Ed Blackwell bio? Widow seeks author
Frances Blackwell, widow of drumming great Ed Blackwell, wants to produce a biography of her husband, who died in 1992.
She has the story but knows she’s not a writer with the discipline, sense of structure and publishing ambitions to complete a book, so she’s searching for a co-author to help her put together an “as-told-to.” It’s a job for a jazz journalist.
Yes, a job — and her search isn’t unique or even unusual in the jazz world today. Successes in finding able collaborators has recently produced strong results. Pianist Randy Weston’s autobiography African Rhythms on its front cover reports “composed by Randy Weston, arranged by Willard Jenkins,” JJA member and former vice-president. I Walked With Giants, the autobiography of Jimmy Heath, has as its cover author credit, “Jimmy Heath and Joseph McLaren.” Other recent examples include Wynton Marsalis’s Moving to Higher Ground “with Geoffrey Ward,” Lullabye of Birdland, The Autobiography of George Shearing “with Alyn Shipton,” and Paul deBarros’ upcoming bio of Marian McPartland, done with her participation. Michelle Mercer’s authorized biography of Wayne Shorter Footprints was not an as-told-to, involved a hundred independent interviews by Mercer and included her insights and analysis, but benefitted from the access and cooperation Shorter allowed, and his encouragement.
It has long been so. Although Louis Armstrong really wrote his own Satchmo and Swing That Music, his pal clarinetist Mezz Mezzrow “authored” his bio Really The Blues only with the enormous help of Bernard Wolfe (who had been Leon Trotsky’s secretary). Nat Hentoff provided literary services, uncredited to bassist Charles Mingus to turn his manuscript into Beneath The Underdog. Laurie Pepper put her husband Art Pepper’s story into print in Straight Life and David Ritz has carved out a significant career “ghosting” or serving as the ear in “as-told-to” books by/about Ray Charles, Aretha Franklin and Jimmy Scott, as well as Walter Yetnikoff, Don Rickles, Tavis Smiley and Lang Lang.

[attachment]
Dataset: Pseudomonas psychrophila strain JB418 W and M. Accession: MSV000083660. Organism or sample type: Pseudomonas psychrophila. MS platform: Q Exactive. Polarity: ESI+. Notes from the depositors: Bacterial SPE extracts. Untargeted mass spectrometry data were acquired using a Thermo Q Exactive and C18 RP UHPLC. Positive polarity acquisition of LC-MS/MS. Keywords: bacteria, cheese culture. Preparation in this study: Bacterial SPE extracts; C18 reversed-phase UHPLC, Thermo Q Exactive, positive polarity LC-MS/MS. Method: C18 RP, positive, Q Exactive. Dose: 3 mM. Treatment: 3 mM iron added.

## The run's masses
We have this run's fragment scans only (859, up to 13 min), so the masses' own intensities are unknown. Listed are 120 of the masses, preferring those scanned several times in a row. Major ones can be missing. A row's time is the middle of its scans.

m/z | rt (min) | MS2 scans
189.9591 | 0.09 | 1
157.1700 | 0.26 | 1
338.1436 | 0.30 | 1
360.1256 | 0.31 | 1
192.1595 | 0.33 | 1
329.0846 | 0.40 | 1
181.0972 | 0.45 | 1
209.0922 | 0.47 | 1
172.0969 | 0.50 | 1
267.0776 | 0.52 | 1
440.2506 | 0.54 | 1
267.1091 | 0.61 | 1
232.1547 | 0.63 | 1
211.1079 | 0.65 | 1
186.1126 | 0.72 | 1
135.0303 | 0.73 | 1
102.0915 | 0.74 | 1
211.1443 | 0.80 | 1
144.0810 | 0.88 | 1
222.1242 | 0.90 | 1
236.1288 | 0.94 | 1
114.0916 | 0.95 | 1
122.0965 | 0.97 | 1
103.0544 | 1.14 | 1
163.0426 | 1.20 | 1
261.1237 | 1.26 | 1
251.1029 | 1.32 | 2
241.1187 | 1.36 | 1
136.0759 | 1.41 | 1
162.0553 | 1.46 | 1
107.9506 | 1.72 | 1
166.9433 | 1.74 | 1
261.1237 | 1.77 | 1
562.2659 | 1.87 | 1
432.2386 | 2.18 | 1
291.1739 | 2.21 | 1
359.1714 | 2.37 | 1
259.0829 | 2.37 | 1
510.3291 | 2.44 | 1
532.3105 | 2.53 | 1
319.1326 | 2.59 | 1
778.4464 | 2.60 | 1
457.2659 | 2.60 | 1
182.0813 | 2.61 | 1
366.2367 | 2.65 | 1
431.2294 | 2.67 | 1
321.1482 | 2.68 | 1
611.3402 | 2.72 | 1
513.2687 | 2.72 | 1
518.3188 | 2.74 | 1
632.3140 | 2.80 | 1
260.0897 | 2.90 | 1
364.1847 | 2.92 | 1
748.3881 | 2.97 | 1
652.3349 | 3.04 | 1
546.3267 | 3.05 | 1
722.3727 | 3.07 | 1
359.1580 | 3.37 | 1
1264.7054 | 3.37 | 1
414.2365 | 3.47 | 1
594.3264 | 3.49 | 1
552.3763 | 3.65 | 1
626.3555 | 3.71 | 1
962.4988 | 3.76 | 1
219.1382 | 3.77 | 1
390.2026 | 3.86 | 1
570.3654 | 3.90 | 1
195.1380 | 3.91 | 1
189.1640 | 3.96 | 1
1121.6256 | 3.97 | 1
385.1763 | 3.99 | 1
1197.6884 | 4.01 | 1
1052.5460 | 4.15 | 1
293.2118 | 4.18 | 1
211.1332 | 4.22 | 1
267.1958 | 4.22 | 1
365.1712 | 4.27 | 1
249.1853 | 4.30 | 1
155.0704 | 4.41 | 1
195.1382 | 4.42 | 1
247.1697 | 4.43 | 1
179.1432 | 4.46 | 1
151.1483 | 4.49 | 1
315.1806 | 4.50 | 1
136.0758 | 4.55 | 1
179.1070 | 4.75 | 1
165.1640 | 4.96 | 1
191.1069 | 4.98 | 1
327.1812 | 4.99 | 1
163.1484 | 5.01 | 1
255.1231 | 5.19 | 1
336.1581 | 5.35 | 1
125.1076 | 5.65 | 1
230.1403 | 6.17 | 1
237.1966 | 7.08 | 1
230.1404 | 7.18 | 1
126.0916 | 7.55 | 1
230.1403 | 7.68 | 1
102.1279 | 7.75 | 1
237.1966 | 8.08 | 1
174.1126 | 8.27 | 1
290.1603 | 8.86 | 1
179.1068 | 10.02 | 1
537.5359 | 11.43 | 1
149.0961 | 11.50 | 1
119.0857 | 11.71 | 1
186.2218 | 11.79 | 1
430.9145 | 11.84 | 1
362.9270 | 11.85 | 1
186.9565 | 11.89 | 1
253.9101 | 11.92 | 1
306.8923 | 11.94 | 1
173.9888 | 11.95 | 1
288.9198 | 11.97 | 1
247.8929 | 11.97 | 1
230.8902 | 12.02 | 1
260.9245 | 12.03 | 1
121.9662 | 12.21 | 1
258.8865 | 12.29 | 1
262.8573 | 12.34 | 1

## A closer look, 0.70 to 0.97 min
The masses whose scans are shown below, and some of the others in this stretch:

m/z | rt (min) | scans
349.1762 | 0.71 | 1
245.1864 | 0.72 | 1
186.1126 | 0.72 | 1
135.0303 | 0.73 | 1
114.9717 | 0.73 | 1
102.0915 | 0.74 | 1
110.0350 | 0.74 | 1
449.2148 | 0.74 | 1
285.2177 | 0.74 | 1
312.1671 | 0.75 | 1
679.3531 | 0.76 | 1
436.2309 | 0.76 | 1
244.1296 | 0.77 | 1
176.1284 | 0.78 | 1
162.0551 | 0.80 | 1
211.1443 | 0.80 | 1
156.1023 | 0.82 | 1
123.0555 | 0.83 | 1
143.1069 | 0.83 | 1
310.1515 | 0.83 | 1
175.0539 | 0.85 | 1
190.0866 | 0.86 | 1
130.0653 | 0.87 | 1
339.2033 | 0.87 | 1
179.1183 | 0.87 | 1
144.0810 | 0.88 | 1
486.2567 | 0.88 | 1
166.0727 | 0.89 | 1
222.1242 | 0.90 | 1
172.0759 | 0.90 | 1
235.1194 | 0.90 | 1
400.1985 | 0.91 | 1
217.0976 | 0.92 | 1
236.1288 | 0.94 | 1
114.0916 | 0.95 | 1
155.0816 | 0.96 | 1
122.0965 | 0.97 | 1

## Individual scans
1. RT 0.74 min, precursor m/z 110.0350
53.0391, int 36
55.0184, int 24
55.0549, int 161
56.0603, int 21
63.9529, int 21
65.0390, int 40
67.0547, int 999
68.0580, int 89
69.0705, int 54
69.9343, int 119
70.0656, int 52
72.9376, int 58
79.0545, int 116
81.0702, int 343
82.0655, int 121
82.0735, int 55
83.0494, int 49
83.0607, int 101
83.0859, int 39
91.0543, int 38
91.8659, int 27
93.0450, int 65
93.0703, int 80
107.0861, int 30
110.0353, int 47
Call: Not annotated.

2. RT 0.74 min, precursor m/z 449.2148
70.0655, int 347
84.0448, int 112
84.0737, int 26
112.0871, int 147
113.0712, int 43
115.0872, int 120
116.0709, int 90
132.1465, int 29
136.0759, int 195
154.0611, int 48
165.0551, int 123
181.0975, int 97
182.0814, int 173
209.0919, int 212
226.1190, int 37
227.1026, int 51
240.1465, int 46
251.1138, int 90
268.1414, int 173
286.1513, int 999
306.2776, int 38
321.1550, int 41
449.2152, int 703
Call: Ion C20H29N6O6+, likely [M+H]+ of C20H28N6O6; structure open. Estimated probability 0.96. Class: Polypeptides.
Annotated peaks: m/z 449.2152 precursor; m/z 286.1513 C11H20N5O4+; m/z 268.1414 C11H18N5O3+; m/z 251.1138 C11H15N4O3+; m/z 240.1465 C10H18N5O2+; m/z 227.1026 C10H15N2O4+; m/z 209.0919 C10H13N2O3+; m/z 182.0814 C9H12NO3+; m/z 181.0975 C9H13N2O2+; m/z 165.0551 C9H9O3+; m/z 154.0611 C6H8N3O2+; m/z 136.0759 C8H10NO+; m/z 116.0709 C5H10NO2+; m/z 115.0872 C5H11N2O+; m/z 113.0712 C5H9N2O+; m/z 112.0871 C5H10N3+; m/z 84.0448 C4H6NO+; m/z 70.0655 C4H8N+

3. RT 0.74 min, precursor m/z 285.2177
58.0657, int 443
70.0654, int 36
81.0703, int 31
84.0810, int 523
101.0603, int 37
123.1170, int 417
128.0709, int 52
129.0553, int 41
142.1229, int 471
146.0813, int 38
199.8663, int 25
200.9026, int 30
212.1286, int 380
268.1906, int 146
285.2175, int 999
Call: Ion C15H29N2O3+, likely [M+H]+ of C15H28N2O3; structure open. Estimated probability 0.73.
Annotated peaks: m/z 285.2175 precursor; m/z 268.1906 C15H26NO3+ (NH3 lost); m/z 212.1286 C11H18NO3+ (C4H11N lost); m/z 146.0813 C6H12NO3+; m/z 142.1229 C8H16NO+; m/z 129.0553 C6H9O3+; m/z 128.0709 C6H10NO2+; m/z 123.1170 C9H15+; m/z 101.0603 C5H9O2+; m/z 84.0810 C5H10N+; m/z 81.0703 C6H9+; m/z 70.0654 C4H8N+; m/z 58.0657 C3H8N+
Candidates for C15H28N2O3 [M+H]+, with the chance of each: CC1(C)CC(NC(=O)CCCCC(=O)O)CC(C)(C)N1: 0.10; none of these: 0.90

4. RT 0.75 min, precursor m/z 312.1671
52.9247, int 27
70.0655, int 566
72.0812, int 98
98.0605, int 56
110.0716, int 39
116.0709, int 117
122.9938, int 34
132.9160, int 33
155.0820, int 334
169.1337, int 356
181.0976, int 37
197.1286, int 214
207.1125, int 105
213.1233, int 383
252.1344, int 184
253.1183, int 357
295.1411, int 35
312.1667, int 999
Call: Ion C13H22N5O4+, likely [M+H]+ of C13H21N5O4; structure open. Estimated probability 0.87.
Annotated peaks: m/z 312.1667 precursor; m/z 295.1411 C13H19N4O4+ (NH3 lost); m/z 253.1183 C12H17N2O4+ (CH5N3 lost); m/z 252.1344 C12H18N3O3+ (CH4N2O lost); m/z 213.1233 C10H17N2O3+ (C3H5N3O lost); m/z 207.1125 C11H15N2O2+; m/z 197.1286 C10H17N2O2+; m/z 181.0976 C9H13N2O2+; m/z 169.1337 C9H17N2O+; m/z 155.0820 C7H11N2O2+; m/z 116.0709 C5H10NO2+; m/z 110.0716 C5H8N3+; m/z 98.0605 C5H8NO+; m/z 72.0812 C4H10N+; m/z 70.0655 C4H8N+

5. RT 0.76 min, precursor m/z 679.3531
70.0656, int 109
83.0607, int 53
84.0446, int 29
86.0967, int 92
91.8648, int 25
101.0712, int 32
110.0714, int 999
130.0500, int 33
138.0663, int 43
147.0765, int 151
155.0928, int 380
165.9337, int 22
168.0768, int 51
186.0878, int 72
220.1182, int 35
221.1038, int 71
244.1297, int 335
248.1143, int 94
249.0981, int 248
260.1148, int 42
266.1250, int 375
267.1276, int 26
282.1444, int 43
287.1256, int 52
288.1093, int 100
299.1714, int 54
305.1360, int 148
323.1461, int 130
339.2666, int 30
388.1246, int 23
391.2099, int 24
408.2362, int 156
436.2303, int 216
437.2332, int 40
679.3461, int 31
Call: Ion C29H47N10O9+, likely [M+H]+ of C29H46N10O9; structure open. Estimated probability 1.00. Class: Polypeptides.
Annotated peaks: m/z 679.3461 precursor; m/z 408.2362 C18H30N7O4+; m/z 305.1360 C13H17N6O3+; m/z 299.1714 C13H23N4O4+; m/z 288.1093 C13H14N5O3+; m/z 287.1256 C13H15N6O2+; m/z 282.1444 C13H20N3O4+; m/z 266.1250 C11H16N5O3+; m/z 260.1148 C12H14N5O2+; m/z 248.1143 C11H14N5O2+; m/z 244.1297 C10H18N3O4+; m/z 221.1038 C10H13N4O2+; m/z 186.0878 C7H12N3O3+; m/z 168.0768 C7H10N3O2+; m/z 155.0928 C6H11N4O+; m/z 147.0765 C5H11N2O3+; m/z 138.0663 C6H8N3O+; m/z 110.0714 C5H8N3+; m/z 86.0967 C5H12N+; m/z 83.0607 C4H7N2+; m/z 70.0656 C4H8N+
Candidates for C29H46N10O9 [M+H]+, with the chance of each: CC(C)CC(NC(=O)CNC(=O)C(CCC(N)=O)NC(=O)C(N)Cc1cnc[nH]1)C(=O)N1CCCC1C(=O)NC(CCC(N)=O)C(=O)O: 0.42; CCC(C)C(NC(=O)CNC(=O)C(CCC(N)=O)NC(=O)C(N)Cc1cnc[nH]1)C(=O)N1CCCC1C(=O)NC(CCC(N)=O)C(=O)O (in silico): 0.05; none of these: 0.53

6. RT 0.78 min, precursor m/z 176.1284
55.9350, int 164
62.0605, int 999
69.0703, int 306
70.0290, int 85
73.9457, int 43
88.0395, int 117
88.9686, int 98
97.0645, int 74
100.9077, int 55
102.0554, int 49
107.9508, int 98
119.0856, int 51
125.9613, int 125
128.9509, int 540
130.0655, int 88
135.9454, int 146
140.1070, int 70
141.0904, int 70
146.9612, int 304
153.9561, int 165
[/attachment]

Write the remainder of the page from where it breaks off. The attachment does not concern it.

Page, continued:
The elements of interviewing/oral history-gathering that has traditionally been a staple of jazz journalists makes this sort of interaction with musicians and those close to them seem natural. And to write a book with/about a beloved musician can be a dream for jazz journalists. But getting a book completed and published aren’t simple or straightforward processes. There are many challenges along the way.
- Firstly, the buying market for biographies of jazz musicians is limited. Players who may be legends to fans frequently are unknown to editors and their sales forces. The current publishers of most books on jazz are university presses, which typically pay advances to small to cover living expenses during time needed to research and write books, even if the main material is delivered in an organized, concise yet vividly detailed and dramatic manner by a single star interviewee.
- Secondly, there are issues of privacy and/or candor, and sometimes of music or lyric rights, to be negotiated. Whose story is it, really? Maybe this is not be a concern when a ghost is working on commission, but if the “arranger” is actually an author trying to get a high degree of reality and comprehensiveness in a book by a recalcitrant artist, conflict may arise.